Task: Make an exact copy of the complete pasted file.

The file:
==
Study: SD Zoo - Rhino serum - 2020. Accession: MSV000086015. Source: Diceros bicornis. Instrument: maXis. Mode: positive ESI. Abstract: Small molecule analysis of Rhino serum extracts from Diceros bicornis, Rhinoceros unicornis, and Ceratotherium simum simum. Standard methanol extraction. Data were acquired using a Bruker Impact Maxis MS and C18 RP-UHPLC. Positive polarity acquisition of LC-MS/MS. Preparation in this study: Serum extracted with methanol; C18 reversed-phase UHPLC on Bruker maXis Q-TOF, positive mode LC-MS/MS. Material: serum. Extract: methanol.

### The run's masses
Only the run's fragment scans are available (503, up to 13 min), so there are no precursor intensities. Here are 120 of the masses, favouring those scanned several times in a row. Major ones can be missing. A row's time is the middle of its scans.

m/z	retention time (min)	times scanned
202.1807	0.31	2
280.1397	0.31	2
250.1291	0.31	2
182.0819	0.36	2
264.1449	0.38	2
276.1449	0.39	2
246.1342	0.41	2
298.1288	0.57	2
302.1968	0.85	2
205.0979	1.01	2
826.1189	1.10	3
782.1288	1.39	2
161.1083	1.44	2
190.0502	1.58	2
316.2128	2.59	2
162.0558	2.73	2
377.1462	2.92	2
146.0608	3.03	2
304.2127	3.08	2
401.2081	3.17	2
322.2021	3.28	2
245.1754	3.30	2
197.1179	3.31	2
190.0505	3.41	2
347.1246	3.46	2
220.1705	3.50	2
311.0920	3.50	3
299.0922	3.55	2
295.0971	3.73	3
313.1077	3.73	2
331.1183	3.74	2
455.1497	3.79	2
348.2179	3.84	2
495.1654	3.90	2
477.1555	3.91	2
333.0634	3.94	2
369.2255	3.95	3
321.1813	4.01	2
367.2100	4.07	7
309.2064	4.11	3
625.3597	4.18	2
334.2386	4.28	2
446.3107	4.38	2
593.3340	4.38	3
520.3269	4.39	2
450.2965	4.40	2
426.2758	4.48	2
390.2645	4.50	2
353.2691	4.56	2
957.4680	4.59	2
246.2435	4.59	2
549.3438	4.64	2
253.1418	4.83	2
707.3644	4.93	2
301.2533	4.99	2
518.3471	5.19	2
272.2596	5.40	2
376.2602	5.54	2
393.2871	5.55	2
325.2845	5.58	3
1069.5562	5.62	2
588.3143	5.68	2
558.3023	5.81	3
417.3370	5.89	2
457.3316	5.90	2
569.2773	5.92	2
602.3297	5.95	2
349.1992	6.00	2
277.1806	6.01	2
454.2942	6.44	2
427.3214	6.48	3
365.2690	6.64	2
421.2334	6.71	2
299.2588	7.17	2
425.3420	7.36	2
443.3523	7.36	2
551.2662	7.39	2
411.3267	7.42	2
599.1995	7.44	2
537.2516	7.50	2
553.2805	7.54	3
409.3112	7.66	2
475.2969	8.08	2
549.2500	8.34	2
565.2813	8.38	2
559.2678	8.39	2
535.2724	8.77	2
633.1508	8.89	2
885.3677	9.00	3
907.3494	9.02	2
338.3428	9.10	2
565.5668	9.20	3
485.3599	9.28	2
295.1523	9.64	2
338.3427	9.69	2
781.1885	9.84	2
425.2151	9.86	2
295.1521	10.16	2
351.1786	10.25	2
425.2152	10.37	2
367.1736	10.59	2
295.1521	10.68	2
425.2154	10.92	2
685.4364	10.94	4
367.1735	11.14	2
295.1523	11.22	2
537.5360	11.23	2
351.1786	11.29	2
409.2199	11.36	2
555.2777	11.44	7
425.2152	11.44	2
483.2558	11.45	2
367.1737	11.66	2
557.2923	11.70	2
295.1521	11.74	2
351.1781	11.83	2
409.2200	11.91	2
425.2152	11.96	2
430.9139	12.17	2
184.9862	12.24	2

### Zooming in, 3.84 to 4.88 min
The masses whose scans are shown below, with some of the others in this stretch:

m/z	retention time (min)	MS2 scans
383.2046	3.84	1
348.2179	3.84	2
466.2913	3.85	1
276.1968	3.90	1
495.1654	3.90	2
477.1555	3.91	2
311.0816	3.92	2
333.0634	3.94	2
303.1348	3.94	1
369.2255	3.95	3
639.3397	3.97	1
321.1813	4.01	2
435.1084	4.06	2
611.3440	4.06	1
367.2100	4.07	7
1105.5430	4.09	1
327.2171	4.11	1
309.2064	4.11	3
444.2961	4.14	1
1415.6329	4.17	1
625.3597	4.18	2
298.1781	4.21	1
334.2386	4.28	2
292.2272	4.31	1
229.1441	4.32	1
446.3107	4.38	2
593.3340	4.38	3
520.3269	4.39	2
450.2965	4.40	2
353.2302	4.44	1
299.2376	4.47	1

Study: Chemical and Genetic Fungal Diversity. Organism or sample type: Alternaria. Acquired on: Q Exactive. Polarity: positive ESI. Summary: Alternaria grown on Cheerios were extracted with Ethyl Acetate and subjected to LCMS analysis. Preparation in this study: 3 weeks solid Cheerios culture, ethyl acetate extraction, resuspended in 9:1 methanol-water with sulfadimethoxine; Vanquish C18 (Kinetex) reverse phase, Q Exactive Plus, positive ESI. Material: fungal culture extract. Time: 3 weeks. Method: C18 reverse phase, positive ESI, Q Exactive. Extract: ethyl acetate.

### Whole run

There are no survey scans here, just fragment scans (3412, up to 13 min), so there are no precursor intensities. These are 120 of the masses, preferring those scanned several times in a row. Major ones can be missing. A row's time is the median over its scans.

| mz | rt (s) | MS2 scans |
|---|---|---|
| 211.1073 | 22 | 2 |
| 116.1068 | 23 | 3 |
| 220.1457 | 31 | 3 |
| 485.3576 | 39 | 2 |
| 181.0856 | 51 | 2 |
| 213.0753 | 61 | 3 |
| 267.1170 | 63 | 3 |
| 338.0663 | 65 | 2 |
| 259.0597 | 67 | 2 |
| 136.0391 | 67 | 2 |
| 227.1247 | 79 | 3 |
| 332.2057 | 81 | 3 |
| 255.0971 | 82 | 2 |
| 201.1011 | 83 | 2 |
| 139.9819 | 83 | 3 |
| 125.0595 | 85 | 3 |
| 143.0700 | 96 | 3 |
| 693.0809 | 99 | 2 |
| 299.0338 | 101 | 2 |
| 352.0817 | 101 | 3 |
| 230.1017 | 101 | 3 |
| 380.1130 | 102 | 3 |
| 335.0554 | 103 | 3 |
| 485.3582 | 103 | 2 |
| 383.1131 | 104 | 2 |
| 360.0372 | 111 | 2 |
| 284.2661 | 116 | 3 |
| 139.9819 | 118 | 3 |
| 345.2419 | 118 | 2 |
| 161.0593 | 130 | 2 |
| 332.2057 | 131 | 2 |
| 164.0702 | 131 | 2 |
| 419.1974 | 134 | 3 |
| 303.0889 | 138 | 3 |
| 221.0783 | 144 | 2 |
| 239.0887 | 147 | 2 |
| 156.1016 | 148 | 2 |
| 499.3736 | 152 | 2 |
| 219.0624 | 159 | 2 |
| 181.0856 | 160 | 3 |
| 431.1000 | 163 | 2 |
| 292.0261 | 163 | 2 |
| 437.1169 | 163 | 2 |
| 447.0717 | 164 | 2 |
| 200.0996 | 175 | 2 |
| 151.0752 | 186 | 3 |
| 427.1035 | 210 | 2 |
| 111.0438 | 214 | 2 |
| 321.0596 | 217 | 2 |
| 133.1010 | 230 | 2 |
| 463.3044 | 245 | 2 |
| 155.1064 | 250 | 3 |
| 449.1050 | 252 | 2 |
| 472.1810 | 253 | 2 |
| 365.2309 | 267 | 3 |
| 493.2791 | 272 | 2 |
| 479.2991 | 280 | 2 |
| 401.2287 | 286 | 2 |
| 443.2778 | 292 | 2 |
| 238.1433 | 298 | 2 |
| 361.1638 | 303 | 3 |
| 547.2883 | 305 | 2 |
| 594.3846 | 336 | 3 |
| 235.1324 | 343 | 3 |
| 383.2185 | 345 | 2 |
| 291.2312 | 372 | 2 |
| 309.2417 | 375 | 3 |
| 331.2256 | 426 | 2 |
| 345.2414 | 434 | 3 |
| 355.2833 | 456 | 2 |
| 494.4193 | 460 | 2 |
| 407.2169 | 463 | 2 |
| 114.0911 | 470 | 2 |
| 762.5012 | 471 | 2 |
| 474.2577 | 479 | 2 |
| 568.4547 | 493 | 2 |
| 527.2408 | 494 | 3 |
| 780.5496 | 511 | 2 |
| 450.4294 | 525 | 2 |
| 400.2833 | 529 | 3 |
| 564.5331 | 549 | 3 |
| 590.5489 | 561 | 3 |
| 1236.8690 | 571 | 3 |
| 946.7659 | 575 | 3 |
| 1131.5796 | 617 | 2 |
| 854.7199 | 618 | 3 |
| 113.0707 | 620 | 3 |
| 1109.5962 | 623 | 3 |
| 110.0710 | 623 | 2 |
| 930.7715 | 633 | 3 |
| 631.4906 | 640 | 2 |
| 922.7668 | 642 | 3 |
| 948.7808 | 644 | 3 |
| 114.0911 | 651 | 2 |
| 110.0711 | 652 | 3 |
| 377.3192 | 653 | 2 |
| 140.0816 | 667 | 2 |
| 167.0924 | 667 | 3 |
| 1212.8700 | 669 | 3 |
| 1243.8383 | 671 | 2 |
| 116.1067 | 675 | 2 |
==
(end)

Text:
Study: SD Zoo - Rhino serum - 2020. Accession: MSV000086015. Source: Diceros bicornis. Instrument: maXis. Mode: positive ESI. Abstract: Small molecule analysis of Rhino serum extracts from Diceros bicornis, Rhinoceros unicornis, and Ceratotherium simum simum. Standard methanol extraction. Data were acquired using a Bruker Impact Maxis MS and C18 RP-UHPLC. Positive polarity acquisition of LC-MS/MS. Preparation in this study: Serum extracted with methanol; C18 reversed-phase UHPLC on Bruker maXis Q-TOF, positive mode LC-MS/MS. Material: serum. Extract: methanol.

### The run's masses
Only the run's fragment scans are available (503, up to 13 min), so there are no precursor intensities. Here are 120 of the masses, favouring those scanned several times in a row. Major ones can be missing. A row's time is the middle of its scans.

m/z	retention time (min)	times scanned
202.1807	0.31	2
280.1397	0.31	2
250.1291	0.31	2
182.0819	0.36	2
264.1449	0.38	2
276.1449	0.39	2
246.1342	0.41	2
298.1288	0.57	2
302.1968	0.85	2
205.0979	1.01	2
826.1189	1.10	3
782.1288	1.39	2
161.1083	1.44	2
190.0502	1.58	2
316.2128	2.59	2
162.0558	2.73	2
377.1462	2.92	2
146.0608	3.03	2
304.2127	3.08	2
401.2081	3.17	2
322.2021	3.28	2
245.1754	3.30	2
197.1179	3.31	2
190.0505	3.41	2
347.1246	3.46	2
220.1705	3.50	2
311.0920	3.50	3
299.0922	3.55	2
295.0971	3.73	3
313.1077	3.73	2
331.1183	3.74	2
455.1497	3.79	2
348.2179	3.84	2
495.1654	3.90	2
477.1555	3.91	2
333.0634	3.94	2
369.2255	3.95	3
321.1813	4.01	2
367.2100	4.07	7
309.2064	4.11	3
625.3597	4.18	2
334.2386	4.28	2
446.3107	4.38	2
593.3340	4.38	3
520.3269	4.39	2
450.2965	4.40	2
426.2758	4.48	2
390.2645	4.50	2
353.2691	4.56	2
957.4680	4.59	2
246.2435	4.59	2
549.3438	4.64	2
253.1418	4.83	2
707.3644	4.93	2
301.2533	4.99	2
518.3471	5.19	2
272.2596	5.40	2
376.2602	5.54	2
393.2871	5.55	2
325.2845	5.58	3
1069.5562	5.62	2
588.3143	5.68	2
558.3023	5.81	3
417.3370	5.89	2
457.3316	5.90	2
569.2773	5.92	2
602.3297	5.95	2
349.1992	6.00	2
277.1806	6.01	2
454.2942	6.44	2
427.3214	6.48	3
365.2690	6.64	2
421.2334	6.71	2
299.2588	7.17	2
425.3420	7.36	2
443.3523	7.36	2
551.2662	7.39	2
411.3267	7.42	2
599.1995	7.44	2
537.2516	7.50	2
553.2805	7.54	3
409.3112	7.66	2
475.2969	8.08	2
549.2500	8.34	2
565.2813	8.38	2
559.2678	8.39	2
535.2724	8.77	2
633.1508	8.89	2
885.3677	9.00	3
907.3494	9.02	2
338.3428	9.10	2
565.5668	9.20	3
485.3599	9.28	2
295.1523	9.64	2
338.3427	9.69	2
781.1885	9.84	2
425.2151	9.86	2
295.1521	10.16	2
351.1786	10.25	2
425.2152	10.37	2
367.1736	10.59	2
295.1521	10.68	2
425.2154	10.92	2
685.4364	10.94	4
367.1735	11.14	2
295.1523	11.22	2
537.5360	11.23	2
351.1786	11.29	2
409.2199	11.36	2
555.2777	11.44	7
425.2152	11.44	2
483.2558	11.45	2
367.1737	11.66	2
557.2923	11.70	2
295.1521	11.74	2
351.1781	11.83	2
409.2200	11.91	2
425.2152	11.96	2
430.9139	12.17	2
184.9862	12.24	2

### Zooming in, 3.84 to 4.88 min
The masses whose scans are shown below, with some of the others in this stretch:

m/z	retention time (min)	MS2 scans
383.2046	3.84	1
348.2179	3.84	2
466.2913	3.85	1
276.1968	3.90	1
495.1654	3.90	2
477.1555	3.91	2
311.0816	3.92	2
333.0634	3.94	2
303.1348	3.94	1
369.2255	3.95	3
639.3397	3.97	1
321.1813	4.01	2
435.1084	4.06	2
611.3440	4.06	1
367.2100	4.07	7
1105.5430	4.09	1
327.2171	4.11	1
309.2064	4.11	3
444.2961	4.14	1
1415.6329	4.17	1
625.3597	4.18	2
298.1781	4.21	1
334.2386	4.28	2
292.2272	4.31	1
229.1441	4.32	1
446.3107	4.38	2
593.3340	4.38	3
520.3269	4.39	2
450.2965	4.40	2
353.2302	4.44	1
299.2376	4.47	1

Study: Chemical and Genetic Fungal Diversity. Organism or sample type: Alternaria. Acquired on: Q Exactive. Polarity: positive ESI. Summary: Alternaria grown on Cheerios were extracted with Ethyl Acetate and subjected to LCMS analysis. Preparation in this study: 3 weeks solid Cheerios culture, ethyl acetate extraction, resuspended in 9:1 methanol-water with sulfadimethoxine; Vanquish C18 (Kinetex) reverse phase, Q Exactive Plus, positive ESI. Material: fungal culture extract. Time: 3 weeks. Method: C18 reverse phase, positive ESI, Q Exactive. Extract: ethyl acetate.

### Whole run

There are no survey scans here, just fragment scans (3412, up to 13 min), so there are no precursor intensities. These are 120 of the masses, preferring those scanned several times in a row. Major ones can be missing. A row's time is the median over its scans.

| mz | rt (s) | MS2 scans |
|---|---|---|
| 211.1073 | 22 | 2 |
| 116.1068 | 23 | 3 |
| 220.1457 | 31 | 3 |
| 485.3576 | 39 | 2 |
| 181.0856 | 51 | 2 |
| 213.0753 | 61 | 3 |
| 267.1170 | 63 | 3 |
| 338.0663 | 65 | 2 |
| 259.0597 | 67 | 2 |
| 136.0391 | 67 | 2 |
| 227.1247 | 79 | 3 |
| 332.2057 | 81 | 3 |
| 255.0971 | 82 | 2 |
| 201.1011 | 83 | 2 |
| 139.9819 | 83 | 3 |
| 125.0595 | 85 | 3 |
| 143.0700 | 96 | 3 |
| 693.0809 | 99 | 2 |
| 299.0338 | 101 | 2 |
| 352.0817 | 101 | 3 |
| 230.1017 | 101 | 3 |
| 380.1130 | 102 | 3 |
| 335.0554 | 103 | 3 |
| 485.3582 | 103 | 2 |
| 383.1131 | 104 | 2 |
| 360.0372 | 111 | 2 |
| 284.2661 | 116 | 3 |
| 139.9819 | 118 | 3 |
| 345.2419 | 118 | 2 |
| 161.0593 | 130 | 2 |
| 332.2057 | 131 | 2 |
| 164.0702 | 131 | 2 |
| 419.1974 | 134 | 3 |
| 303.0889 | 138 | 3 |
| 221.0783 | 144 | 2 |
| 239.0887 | 147 | 2 |
| 156.1016 | 148 | 2 |
| 499.3736 | 152 | 2 |
| 219.0624 | 159 | 2 |
| 181.0856 | 160 | 3 |
| 431.1000 | 163 | 2 |
| 292.0261 | 163 | 2 |
| 437.1169 | 163 | 2 |
| 447.0717 | 164 | 2 |
| 200.0996 | 175 | 2 |
| 151.0752 | 186 | 3 |
| 427.1035 | 210 | 2 |
| 111.0438 | 214 | 2 |
| 321.0596 | 217 | 2 |
| 133.1010 | 230 | 2 |
| 463.3044 | 245 | 2 |
| 155.1064 | 250 | 3 |
| 449.1050 | 252 | 2 |
| 472.1810 | 253 | 2 |
| 365.2309 | 267 | 3 |
| 493.2791 | 272 | 2 |
| 479.2991 | 280 | 2 |
| 401.2287 | 286 | 2 |
| 443.2778 | 292 | 2 |
| 238.1433 | 298 | 2 |
| 361.1638 | 303 | 3 |
| 547.2883 | 305 | 2 |
| 594.3846 | 336 | 3 |
| 235.1324 | 343 | 3 |
| 383.2185 | 345 | 2 |
| 291.2312 | 372 | 2 |
| 309.2417 | 375 | 3 |
| 331.2256 | 426 | 2 |
| 345.2414 | 434 | 3 |
| 355.2833 | 456 | 2 |
| 494.4193 | 460 | 2 |
| 407.2169 | 463 | 2 |
| 114.0911 | 470 | 2 |
| 762.5012 | 471 | 2 |
| 474.2577 | 479 | 2 |
| 568.4547 | 493 | 2 |
| 527.2408 | 494 | 3 |
| 780.5496 | 511 | 2 |
| 450.4294 | 525 | 2 |
| 400.2833 | 529 | 3 |
| 564.5331 | 549 | 3 |
| 590.5489 | 561 | 3 |
| 1236.8690 | 571 | 3 |
| 946.7659 | 575 | 3 |
| 1131.5796 | 617 | 2 |
| 854.7199 | 618 | 3 |
| 113.0707 | 620 | 3 |
| 1109.5962 | 623 | 3 |
| 110.0710 | 623 | 2 |
| 930.7715 | 633 | 3 |
| 631.4906 | 640 | 2 |
| 922.7668 | 642 | 3 |
| 948.7808 | 644 | 3 |
| 114.0911 | 651 | 2 |
| 110.0711 | 652 | 3 |
| 377.3192 | 653 | 2 |
| 140.0816 | 667 | 2 |
| 167.0924 | 667 | 3 |
| 1212.8700 | 669 | 3 |
| 1243.8383 | 671 | 2 |
| 116.1067 | 675 | 2 |